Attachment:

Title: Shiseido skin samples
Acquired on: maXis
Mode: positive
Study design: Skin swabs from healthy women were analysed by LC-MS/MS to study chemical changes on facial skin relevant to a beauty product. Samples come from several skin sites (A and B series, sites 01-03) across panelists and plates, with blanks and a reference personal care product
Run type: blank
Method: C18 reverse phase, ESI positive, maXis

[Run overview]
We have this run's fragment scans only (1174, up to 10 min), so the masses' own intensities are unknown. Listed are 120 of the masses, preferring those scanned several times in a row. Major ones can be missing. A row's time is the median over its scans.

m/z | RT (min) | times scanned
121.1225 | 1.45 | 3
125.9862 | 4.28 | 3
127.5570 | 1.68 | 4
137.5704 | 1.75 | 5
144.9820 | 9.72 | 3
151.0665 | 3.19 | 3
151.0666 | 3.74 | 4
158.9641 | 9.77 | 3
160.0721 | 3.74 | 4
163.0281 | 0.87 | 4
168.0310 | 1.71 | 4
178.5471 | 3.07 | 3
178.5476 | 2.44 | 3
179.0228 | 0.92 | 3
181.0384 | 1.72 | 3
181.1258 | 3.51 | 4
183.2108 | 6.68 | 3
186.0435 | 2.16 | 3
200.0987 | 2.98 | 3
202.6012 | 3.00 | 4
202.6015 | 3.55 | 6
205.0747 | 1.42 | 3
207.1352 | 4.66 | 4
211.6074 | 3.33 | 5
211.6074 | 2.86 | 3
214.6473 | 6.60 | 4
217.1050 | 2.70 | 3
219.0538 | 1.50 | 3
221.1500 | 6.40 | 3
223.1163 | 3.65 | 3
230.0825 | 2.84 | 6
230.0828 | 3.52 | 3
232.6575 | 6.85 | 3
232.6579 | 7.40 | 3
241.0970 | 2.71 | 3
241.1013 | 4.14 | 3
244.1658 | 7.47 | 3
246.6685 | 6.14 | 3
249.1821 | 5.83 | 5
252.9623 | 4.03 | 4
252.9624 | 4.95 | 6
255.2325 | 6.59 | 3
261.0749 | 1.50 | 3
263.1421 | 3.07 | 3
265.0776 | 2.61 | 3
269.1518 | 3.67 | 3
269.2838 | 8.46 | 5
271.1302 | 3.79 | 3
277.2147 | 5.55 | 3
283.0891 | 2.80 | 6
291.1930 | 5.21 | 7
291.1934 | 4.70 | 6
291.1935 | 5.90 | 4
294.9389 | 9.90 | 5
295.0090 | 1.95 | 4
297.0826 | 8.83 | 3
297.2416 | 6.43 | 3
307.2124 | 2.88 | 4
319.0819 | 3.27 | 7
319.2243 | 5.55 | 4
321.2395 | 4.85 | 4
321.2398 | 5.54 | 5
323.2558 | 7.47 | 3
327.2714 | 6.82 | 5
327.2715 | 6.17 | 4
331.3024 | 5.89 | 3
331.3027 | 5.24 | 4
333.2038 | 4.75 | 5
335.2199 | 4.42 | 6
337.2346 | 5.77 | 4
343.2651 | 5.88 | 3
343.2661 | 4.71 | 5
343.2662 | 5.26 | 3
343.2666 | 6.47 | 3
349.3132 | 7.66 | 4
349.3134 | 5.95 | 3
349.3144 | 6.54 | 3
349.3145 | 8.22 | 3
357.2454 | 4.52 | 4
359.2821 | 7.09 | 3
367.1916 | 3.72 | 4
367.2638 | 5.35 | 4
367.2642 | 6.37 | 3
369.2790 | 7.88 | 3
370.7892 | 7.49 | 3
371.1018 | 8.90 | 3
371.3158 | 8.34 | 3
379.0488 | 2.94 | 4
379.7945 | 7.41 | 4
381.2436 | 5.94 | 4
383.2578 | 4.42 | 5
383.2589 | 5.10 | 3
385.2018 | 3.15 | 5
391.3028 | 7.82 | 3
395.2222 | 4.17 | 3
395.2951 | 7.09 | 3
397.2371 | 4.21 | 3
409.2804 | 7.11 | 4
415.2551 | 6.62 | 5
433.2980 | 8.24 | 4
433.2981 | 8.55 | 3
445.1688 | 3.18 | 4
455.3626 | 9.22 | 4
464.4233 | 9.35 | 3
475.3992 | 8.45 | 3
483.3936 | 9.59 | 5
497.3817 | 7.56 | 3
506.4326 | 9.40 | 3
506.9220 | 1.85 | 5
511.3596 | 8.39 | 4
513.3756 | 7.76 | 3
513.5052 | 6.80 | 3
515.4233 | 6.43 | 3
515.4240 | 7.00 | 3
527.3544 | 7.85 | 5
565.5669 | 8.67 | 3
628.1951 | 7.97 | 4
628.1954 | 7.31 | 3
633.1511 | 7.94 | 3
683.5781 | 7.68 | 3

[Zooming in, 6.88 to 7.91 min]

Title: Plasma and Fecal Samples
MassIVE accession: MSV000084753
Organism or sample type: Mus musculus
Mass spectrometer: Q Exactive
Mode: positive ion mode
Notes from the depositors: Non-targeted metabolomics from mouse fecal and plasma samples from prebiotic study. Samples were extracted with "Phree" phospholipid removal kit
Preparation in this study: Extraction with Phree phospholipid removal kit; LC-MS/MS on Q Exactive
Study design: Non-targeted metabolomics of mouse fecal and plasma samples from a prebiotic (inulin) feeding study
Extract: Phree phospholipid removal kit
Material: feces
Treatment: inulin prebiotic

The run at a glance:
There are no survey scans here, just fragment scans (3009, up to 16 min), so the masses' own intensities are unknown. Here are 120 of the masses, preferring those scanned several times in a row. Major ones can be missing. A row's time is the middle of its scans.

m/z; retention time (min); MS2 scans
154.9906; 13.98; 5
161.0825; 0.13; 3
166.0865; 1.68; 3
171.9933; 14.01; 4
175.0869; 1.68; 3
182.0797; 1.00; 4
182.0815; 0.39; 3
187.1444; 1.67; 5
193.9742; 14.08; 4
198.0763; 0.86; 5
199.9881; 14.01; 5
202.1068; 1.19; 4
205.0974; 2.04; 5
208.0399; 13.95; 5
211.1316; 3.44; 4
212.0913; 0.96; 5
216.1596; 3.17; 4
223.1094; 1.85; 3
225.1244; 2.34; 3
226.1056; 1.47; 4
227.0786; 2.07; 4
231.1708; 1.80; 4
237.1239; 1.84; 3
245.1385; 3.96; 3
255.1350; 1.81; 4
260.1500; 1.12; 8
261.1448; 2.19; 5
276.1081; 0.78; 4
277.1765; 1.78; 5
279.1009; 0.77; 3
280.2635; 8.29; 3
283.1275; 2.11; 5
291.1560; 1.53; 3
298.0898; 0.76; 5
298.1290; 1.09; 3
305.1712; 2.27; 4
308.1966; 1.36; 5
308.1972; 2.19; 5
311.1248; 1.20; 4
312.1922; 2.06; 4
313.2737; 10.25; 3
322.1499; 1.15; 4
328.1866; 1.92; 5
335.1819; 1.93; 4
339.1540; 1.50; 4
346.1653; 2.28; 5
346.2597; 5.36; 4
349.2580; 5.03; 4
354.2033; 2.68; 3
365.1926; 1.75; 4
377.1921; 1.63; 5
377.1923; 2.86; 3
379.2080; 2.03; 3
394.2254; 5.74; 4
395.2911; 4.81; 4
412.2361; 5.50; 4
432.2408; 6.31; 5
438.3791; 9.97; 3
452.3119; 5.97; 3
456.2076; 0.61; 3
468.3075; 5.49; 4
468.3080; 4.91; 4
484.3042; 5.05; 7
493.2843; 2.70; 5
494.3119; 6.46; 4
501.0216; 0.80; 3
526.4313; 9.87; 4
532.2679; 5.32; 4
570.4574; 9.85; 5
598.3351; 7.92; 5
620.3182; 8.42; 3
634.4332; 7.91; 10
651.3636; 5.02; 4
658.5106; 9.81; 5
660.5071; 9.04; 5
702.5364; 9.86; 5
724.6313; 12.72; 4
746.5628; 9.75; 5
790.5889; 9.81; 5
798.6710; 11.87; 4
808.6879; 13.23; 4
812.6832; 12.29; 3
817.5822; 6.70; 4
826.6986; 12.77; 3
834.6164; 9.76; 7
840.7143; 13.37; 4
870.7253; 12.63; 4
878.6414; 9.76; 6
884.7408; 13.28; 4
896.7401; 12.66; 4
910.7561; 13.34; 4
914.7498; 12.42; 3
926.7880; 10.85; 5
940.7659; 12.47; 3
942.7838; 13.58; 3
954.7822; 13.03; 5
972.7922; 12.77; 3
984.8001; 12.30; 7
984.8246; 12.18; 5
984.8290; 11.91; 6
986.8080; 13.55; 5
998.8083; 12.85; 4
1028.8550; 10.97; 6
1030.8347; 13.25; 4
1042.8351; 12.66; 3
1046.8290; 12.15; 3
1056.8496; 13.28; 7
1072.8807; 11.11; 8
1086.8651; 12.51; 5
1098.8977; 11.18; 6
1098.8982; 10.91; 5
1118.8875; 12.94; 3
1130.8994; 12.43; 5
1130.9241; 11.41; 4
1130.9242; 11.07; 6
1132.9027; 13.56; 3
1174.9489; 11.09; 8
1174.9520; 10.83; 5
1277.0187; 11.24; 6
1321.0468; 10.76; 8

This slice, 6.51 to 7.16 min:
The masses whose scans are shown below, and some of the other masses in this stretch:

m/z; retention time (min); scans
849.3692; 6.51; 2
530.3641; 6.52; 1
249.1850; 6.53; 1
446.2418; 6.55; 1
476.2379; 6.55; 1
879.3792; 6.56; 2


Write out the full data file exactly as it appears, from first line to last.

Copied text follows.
Title: Shiseido skin samples
Acquired on: maXis
Mode: positive
Study design: Skin swabs from healthy women were analysed by LC-MS/MS to study chemical changes on facial skin relevant to a beauty product. Samples come from several skin sites (A and B series, sites 01-03) across panelists and plates, with blanks and a reference personal care product
Run type: blank
Method: C18 reverse phase, ESI positive, maXis

[Run overview]
We have this run's fragment scans only (1174, up to 10 min), so the masses' own intensities are unknown. Listed are 120 of the masses, preferring those scanned several times in a row. Major ones can be missing. A row's time is the median over its scans.

m/z | RT (min) | times scanned
121.1225 | 1.45 | 3
125.9862 | 4.28 | 3
127.5570 | 1.68 | 4
137.5704 | 1.75 | 5
144.9820 | 9.72 | 3
151.0665 | 3.19 | 3
151.0666 | 3.74 | 4
158.9641 | 9.77 | 3
160.0721 | 3.74 | 4
163.0281 | 0.87 | 4
168.0310 | 1.71 | 4
178.5471 | 3.07 | 3
178.5476 | 2.44 | 3
179.0228 | 0.92 | 3
181.0384 | 1.72 | 3
181.1258 | 3.51 | 4
183.2108 | 6.68 | 3
186.0435 | 2.16 | 3
200.0987 | 2.98 | 3
202.6012 | 3.00 | 4
202.6015 | 3.55 | 6
205.0747 | 1.42 | 3
207.1352 | 4.66 | 4
211.6074 | 3.33 | 5
211.6074 | 2.86 | 3
214.6473 | 6.60 | 4
217.1050 | 2.70 | 3
219.0538 | 1.50 | 3
221.1500 | 6.40 | 3
223.1163 | 3.65 | 3
230.0825 | 2.84 | 6
230.0828 | 3.52 | 3
232.6575 | 6.85 | 3
232.6579 | 7.40 | 3
241.0970 | 2.71 | 3
241.1013 | 4.14 | 3
244.1658 | 7.47 | 3
246.6685 | 6.14 | 3
249.1821 | 5.83 | 5
252.9623 | 4.03 | 4
252.9624 | 4.95 | 6
255.2325 | 6.59 | 3
261.0749 | 1.50 | 3
263.1421 | 3.07 | 3
265.0776 | 2.61 | 3
269.1518 | 3.67 | 3
269.2838 | 8.46 | 5
271.1302 | 3.79 | 3
277.2147 | 5.55 | 3
283.0891 | 2.80 | 6
291.1930 | 5.21 | 7
291.1934 | 4.70 | 6
291.1935 | 5.90 | 4
294.9389 | 9.90 | 5
295.0090 | 1.95 | 4
297.0826 | 8.83 | 3
297.2416 | 6.43 | 3
307.2124 | 2.88 | 4
319.0819 | 3.27 | 7
319.2243 | 5.55 | 4
321.2395 | 4.85 | 4
321.2398 | 5.54 | 5
323.2558 | 7.47 | 3
327.2714 | 6.82 | 5
327.2715 | 6.17 | 4
331.3024 | 5.89 | 3
331.3027 | 5.24 | 4
333.2038 | 4.75 | 5
335.2199 | 4.42 | 6
337.2346 | 5.77 | 4
343.2651 | 5.88 | 3
343.2661 | 4.71 | 5
343.2662 | 5.26 | 3
343.2666 | 6.47 | 3
349.3132 | 7.66 | 4
349.3134 | 5.95 | 3
349.3144 | 6.54 | 3
349.3145 | 8.22 | 3
357.2454 | 4.52 | 4
359.2821 | 7.09 | 3
367.1916 | 3.72 | 4
367.2638 | 5.35 | 4
367.2642 | 6.37 | 3
369.2790 | 7.88 | 3
370.7892 | 7.49 | 3
371.1018 | 8.90 | 3
371.3158 | 8.34 | 3
379.0488 | 2.94 | 4
379.7945 | 7.41 | 4
381.2436 | 5.94 | 4
383.2578 | 4.42 | 5
383.2589 | 5.10 | 3
385.2018 | 3.15 | 5
391.3028 | 7.82 | 3
395.2222 | 4.17 | 3
395.2951 | 7.09 | 3
397.2371 | 4.21 | 3
409.2804 | 7.11 | 4
415.2551 | 6.62 | 5
433.2980 | 8.24 | 4
433.2981 | 8.55 | 3
445.1688 | 3.18 | 4
455.3626 | 9.22 | 4
464.4233 | 9.35 | 3
475.3992 | 8.45 | 3
483.3936 | 9.59 | 5
497.3817 | 7.56 | 3
506.4326 | 9.40 | 3
506.9220 | 1.85 | 5
511.3596 | 8.39 | 4
513.3756 | 7.76 | 3
513.5052 | 6.80 | 3
515.4233 | 6.43 | 3
515.4240 | 7.00 | 3
527.3544 | 7.85 | 5
565.5669 | 8.67 | 3
628.1951 | 7.97 | 4
628.1954 | 7.31 | 3
633.1511 | 7.94 | 3
683.5781 | 7.68 | 3

[Zooming in, 6.88 to 7.91 min]

Title: Plasma and Fecal Samples
MassIVE accession: MSV000084753
Organism or sample type: Mus musculus
Mass spectrometer: Q Exactive
Mode: positive ion mode
Notes from the depositors: Non-targeted metabolomics from mouse fecal and plasma samples from prebiotic study. Samples were extracted with "Phree" phospholipid removal kit
Preparation in this study: Extraction with Phree phospholipid removal kit; LC-MS/MS on Q Exactive
Study design: Non-targeted metabolomics of mouse fecal and plasma samples from a prebiotic (inulin) feeding study
Extract: Phree phospholipid removal kit
Material: feces
Treatment: inulin prebiotic

The run at a glance:
There are no survey scans here, just fragment scans (3009, up to 16 min), so the masses' own intensities are unknown. Here are 120 of the masses, preferring those scanned several times in a row. Major ones can be missing. A row's time is the middle of its scans.

m/z; retention time (min); MS2 scans
154.9906; 13.98; 5
161.0825; 0.13; 3
166.0865; 1.68; 3
171.9933; 14.01; 4
175.0869; 1.68; 3
182.0797; 1.00; 4
182.0815; 0.39; 3
187.1444; 1.67; 5
193.9742; 14.08; 4
198.0763; 0.86; 5
199.9881; 14.01; 5
202.1068; 1.19; 4
205.0974; 2.04; 5
208.0399; 13.95; 5
211.1316; 3.44; 4
212.0913; 0.96; 5
216.1596; 3.17; 4
223.1094; 1.85; 3
225.1244; 2.34; 3
226.1056; 1.47; 4
227.0786; 2.07; 4
231.1708; 1.80; 4
237.1239; 1.84; 3
245.1385; 3.96; 3
255.1350; 1.81; 4
260.1500; 1.12; 8
261.1448; 2.19; 5
276.1081; 0.78; 4
277.1765; 1.78; 5
279.1009; 0.77; 3
280.2635; 8.29; 3
283.1275; 2.11; 5
291.1560; 1.53; 3
298.0898; 0.76; 5
298.1290; 1.09; 3
305.1712; 2.27; 4
308.1966; 1.36; 5
308.1972; 2.19; 5
311.1248; 1.20; 4
312.1922; 2.06; 4
313.2737; 10.25; 3
322.1499; 1.15; 4
328.1866; 1.92; 5
335.1819; 1.93; 4
339.1540; 1.50; 4
346.1653; 2.28; 5
346.2597; 5.36; 4
349.2580; 5.03; 4
354.2033; 2.68; 3
365.1926; 1.75; 4
377.1921; 1.63; 5
377.1923; 2.86; 3
379.2080; 2.03; 3
394.2254; 5.74; 4
395.2911; 4.81; 4
412.2361; 5.50; 4
432.2408; 6.31; 5
438.3791; 9.97; 3
452.3119; 5.97; 3
456.2076; 0.61; 3
468.3075; 5.49; 4
468.3080; 4.91; 4
484.3042; 5.05; 7
493.2843; 2.70; 5
494.3119; 6.46; 4
501.0216; 0.80; 3
526.4313; 9.87; 4
532.2679; 5.32; 4
570.4574; 9.85; 5
598.3351; 7.92; 5
620.3182; 8.42; 3
634.4332; 7.91; 10
651.3636; 5.02; 4
658.5106; 9.81; 5
660.5071; 9.04; 5
702.5364; 9.86; 5
724.6313; 12.72; 4
746.5628; 9.75; 5
790.5889; 9.81; 5
798.6710; 11.87; 4
808.6879; 13.23; 4
812.6832; 12.29; 3
817.5822; 6.70; 4
826.6986; 12.77; 3
834.6164; 9.76; 7
840.7143; 13.37; 4
870.7253; 12.63; 4
878.6414; 9.76; 6
884.7408; 13.28; 4
896.7401; 12.66; 4
910.7561; 13.34; 4
914.7498; 12.42; 3
926.7880; 10.85; 5
940.7659; 12.47; 3
942.7838; 13.58; 3
954.7822; 13.03; 5
972.7922; 12.77; 3
984.8001; 12.30; 7
984.8246; 12.18; 5
984.8290; 11.91; 6
986.8080; 13.55; 5
998.8083; 12.85; 4
1028.8550; 10.97; 6
1030.8347; 13.25; 4
1042.8351; 12.66; 3
1046.8290; 12.15; 3
1056.8496; 13.28; 7
1072.8807; 11.11; 8
1086.8651; 12.51; 5
1098.8977; 11.18; 6
1098.8982; 10.91; 5
1118.8875; 12.94; 3
1130.8994; 12.43; 5
1130.9241; 11.41; 4
1130.9242; 11.07; 6
1132.9027; 13.56; 3
1174.9489; 11.09; 8
1174.9520; 10.83; 5
1277.0187; 11.24; 6
1321.0468; 10.76; 8

This slice, 6.51 to 7.16 min:
The masses whose scans are shown below, and some of the other masses in this stretch:

m/z; retention time (min); scans
849.3692; 6.51; 2
530.3641; 6.52; 1
249.1850; 6.53; 1
446.2418; 6.55; 1
476.2379; 6.55; 1
879.3792; 6.56; 2